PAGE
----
Its aln~de. If the line segment I the total unit weight of the like
c~nnecnng the vertex of a cone : lihoods integrated over all val
with th~ center of its base is ~ ues of the test statistic, the con
perpendi~ar ~o the base, then ~ fidence interval is defmed by
the cone 18 a nght cone; other ' the minimum and maximum
wise it is oblique. ~ values of the range of values so
• confidence interval ~ defined. The proportion of the
for a given rerandomisation ; total weight within the range of
distribution, a family of related : values is regarded as an alpha
distributions may be defined ~ probabili~ ~at, the v~ue of the
according to a range of hypo I test stanstic hes WIthin this
the~cal values of the pattern ~ range, Generall~ the defmition
whIch the test statistic mea : of a confidence mterval cannot
sures. For instance, for the pit ~ be unique wi~out imposing
man permutation test to test for ' further constramts. Approaches
a scale shift between .two ~ to providing suitable con
groups, a related distribution ~ ~traints, s~ch that a confidence
may be formed by shifting all ; mtet;al will be unique, include
the observations in one group : d~g the confidence interval
by a common amount where ~ : to mclude the whole of one tail
this common shift is r~garded ; of the ~istribution; or to be
as a continuous variable, With : centred m some sense upon the
fmite numbers of data the num ~ outcome value; or to be centred
ber of related distributions will ; bet,ween TAILS of equal
be fmite, and typically consid ~ weIght" In, the ,cas,e of re
erably smaller than the number : randomIsanon distributions,
of points of the randomisation I these are discrete distributions
distribution. The likelihood of : so there will generally be no
the outcome value may be cal ~ range of,values with weight cor
culated for each distribution in I responding exactly to an arbi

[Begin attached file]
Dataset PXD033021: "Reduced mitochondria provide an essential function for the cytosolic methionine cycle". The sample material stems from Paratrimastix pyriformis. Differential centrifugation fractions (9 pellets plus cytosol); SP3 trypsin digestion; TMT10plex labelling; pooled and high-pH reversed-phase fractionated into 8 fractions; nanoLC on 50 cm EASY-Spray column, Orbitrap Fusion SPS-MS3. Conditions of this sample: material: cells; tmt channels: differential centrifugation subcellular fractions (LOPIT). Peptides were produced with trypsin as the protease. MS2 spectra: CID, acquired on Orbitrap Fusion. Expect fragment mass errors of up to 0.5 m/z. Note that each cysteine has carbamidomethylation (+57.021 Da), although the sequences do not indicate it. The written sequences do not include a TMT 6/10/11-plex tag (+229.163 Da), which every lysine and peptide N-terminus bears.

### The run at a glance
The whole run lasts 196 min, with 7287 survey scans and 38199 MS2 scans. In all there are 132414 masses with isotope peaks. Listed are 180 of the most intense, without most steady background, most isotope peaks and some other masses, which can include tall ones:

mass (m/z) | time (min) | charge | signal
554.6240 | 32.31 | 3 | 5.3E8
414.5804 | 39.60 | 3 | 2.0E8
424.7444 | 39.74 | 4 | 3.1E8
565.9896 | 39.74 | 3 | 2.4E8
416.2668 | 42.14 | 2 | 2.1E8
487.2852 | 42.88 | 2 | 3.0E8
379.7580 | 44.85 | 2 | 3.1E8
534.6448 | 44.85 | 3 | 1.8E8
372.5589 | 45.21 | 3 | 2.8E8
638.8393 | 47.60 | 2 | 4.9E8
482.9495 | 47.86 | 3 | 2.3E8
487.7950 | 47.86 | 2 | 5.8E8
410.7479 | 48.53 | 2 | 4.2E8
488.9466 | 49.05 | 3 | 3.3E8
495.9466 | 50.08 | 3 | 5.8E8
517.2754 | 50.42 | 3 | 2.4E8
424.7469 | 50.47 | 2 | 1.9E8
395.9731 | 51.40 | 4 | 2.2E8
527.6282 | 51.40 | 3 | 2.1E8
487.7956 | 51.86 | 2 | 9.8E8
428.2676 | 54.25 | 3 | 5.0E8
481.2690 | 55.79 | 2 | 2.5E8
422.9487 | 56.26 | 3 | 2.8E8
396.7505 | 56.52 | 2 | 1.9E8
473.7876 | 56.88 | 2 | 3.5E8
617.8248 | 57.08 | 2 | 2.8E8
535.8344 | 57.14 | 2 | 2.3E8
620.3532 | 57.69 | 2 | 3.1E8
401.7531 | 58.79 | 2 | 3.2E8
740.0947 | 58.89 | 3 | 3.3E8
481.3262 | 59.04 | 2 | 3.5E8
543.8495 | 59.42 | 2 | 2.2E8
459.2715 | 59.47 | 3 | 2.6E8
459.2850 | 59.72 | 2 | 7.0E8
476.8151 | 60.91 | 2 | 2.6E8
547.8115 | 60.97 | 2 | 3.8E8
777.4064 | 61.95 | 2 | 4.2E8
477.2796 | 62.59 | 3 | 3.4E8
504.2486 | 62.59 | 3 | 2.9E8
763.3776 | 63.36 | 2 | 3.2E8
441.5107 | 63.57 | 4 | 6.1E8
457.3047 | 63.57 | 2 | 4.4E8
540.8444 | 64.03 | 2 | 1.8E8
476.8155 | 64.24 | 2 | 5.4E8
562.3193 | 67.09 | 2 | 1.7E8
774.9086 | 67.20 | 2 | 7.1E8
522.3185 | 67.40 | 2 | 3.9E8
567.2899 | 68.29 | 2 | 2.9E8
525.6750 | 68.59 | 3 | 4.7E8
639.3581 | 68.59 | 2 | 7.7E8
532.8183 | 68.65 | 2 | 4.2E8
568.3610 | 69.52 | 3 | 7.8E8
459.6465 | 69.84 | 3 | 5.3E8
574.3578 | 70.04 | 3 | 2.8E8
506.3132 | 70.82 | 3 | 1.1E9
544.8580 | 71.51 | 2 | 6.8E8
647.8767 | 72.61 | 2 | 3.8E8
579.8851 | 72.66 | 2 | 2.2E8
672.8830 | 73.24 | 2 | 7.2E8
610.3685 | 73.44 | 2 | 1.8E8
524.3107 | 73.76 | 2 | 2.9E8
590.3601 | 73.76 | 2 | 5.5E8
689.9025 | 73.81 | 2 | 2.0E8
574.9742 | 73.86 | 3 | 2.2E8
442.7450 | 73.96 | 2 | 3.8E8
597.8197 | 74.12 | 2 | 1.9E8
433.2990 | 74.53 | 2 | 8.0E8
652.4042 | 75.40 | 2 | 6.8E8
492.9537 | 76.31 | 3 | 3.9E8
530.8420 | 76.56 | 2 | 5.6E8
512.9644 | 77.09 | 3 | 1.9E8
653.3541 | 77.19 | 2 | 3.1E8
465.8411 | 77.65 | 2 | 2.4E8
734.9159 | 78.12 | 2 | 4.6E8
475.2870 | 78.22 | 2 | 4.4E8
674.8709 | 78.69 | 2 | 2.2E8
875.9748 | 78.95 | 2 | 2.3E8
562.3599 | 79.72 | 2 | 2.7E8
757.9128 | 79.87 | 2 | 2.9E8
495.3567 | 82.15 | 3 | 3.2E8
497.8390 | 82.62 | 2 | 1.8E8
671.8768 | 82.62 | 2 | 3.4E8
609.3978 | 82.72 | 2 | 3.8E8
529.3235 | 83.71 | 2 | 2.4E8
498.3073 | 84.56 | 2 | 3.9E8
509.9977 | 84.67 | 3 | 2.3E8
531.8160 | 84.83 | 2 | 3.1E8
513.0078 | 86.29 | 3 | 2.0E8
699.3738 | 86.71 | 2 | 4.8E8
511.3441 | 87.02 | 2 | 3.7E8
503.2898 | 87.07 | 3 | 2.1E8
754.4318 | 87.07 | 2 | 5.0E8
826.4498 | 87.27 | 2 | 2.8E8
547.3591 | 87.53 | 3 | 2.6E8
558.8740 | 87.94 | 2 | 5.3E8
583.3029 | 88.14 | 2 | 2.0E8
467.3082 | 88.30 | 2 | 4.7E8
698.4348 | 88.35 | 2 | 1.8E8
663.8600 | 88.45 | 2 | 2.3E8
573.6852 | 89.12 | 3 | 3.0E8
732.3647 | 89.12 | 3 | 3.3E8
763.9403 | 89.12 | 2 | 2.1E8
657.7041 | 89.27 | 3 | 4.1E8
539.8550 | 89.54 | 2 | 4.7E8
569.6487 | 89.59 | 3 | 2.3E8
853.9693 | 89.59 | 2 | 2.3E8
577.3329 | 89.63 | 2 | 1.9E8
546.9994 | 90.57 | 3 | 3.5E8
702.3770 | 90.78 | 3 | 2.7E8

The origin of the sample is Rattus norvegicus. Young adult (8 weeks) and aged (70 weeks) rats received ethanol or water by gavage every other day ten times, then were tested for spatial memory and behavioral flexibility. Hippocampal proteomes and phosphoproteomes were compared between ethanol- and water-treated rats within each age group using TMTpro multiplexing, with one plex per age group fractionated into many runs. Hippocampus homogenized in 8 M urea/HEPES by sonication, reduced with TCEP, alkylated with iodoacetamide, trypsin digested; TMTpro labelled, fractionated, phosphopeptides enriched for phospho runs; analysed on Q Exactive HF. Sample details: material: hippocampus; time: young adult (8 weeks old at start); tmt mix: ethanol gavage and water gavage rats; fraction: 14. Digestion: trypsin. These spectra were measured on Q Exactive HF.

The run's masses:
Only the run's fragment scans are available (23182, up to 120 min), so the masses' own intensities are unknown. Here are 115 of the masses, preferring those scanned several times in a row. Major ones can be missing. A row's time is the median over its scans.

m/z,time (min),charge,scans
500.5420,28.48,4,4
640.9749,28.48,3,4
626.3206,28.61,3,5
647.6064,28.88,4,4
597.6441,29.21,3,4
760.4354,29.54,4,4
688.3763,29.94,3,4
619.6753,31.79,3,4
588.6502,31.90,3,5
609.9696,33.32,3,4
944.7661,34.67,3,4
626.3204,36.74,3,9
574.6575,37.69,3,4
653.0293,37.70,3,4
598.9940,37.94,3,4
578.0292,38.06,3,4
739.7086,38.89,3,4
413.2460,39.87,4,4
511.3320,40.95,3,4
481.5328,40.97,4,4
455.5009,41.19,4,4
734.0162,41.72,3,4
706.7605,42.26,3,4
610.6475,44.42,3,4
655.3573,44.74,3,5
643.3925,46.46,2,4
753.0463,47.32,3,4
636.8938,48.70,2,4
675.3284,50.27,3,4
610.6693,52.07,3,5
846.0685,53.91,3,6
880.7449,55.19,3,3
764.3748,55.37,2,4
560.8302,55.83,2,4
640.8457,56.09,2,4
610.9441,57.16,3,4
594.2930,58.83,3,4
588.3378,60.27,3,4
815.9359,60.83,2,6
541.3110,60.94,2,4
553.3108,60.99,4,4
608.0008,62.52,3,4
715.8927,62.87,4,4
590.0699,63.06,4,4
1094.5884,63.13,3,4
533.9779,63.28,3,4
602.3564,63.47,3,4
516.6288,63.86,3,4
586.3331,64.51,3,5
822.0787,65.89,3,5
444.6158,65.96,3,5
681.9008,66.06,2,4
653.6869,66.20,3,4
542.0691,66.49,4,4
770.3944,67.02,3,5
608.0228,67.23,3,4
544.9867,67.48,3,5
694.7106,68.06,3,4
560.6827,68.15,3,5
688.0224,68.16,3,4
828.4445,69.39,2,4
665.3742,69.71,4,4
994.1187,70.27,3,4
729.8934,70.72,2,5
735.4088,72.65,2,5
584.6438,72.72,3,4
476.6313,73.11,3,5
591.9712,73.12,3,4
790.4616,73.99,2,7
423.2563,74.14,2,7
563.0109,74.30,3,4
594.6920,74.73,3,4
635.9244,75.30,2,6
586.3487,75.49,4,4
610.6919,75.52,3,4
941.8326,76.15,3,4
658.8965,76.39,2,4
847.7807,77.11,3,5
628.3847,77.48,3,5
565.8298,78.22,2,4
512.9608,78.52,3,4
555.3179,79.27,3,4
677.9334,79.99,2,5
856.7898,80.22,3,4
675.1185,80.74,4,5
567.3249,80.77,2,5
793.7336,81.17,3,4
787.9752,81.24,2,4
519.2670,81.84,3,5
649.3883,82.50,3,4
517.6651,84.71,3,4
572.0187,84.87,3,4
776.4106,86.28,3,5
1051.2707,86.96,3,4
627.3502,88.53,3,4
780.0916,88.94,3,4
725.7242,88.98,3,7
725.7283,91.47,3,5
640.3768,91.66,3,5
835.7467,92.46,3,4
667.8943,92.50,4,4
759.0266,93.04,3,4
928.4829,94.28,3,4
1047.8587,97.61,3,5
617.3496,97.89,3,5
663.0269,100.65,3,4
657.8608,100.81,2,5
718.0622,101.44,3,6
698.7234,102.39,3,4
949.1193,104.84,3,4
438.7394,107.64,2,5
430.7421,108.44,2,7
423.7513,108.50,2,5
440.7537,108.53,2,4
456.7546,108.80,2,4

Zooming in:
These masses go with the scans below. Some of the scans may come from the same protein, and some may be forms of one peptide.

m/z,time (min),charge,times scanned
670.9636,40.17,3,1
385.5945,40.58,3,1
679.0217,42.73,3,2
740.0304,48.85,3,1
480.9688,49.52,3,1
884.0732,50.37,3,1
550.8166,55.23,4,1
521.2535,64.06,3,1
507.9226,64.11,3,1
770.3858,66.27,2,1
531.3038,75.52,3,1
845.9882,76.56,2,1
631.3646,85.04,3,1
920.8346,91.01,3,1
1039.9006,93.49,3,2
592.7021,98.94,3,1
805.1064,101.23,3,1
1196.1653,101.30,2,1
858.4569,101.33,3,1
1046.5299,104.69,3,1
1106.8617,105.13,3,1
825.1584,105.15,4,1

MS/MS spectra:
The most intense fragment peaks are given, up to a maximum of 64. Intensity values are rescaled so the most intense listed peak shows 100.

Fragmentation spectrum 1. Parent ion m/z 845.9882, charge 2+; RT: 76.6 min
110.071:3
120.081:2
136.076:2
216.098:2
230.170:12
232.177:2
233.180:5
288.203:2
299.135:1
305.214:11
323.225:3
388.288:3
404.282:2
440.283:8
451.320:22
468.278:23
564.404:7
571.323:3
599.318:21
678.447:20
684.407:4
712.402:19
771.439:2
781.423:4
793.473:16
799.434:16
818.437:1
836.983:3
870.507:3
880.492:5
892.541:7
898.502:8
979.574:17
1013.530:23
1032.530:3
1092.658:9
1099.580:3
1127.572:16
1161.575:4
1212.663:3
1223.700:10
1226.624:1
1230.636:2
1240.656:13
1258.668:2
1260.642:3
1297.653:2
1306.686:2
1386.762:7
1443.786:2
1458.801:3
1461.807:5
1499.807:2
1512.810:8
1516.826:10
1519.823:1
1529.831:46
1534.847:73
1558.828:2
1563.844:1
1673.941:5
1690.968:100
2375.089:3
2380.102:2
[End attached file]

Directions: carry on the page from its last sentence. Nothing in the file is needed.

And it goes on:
: trary nominal alpha criterion
II ===:========Mstht:'l'/Ul.tU:s
II con.fideme level I congruentfiDU1'eS. 33
level, and the problem of non ~ the treatment (if any). For ex
uniqueness is therefore not gen ; ample, prominent statisticians
eratly solvable. : questioned whether differences
~ between individuals that led
; some to smoke and others not
: to (rather than the act of smok
~ ing itself) were responsible for
I the observed difference in the
~ frequencies with which smok
: ers and nonsmokers contract
I various illnesses. If that were
MIIthemtlnes======= \I
~34~~~~~~~~~~C~ongruen=.tpolygOllS I constantofRnetpmtUm II
• congruent polygons • consecutive vertices
two or more polygons with the I (of a polygon or polyhedron),
exact same size and shape. two vertices that are connected
I by a side or edge.
• congruent segments
two or more segments that have I • consensus configuration
the same measure or length. I a single set of landmarks in
tended to represent the central
• conic section
tendency of an observed sample
the cross section of a right cir
I for the production of superimpo
cular cone cut by a plane. An el
sitions, of a weight matrix, or
lipse, parabola, and hyperbola I
some other morphometric pur
are conic sections.
I pose. Often a consensus configu
~

=:. :\ ,, .......
1\ ration is ·computed to optimize
/ \ !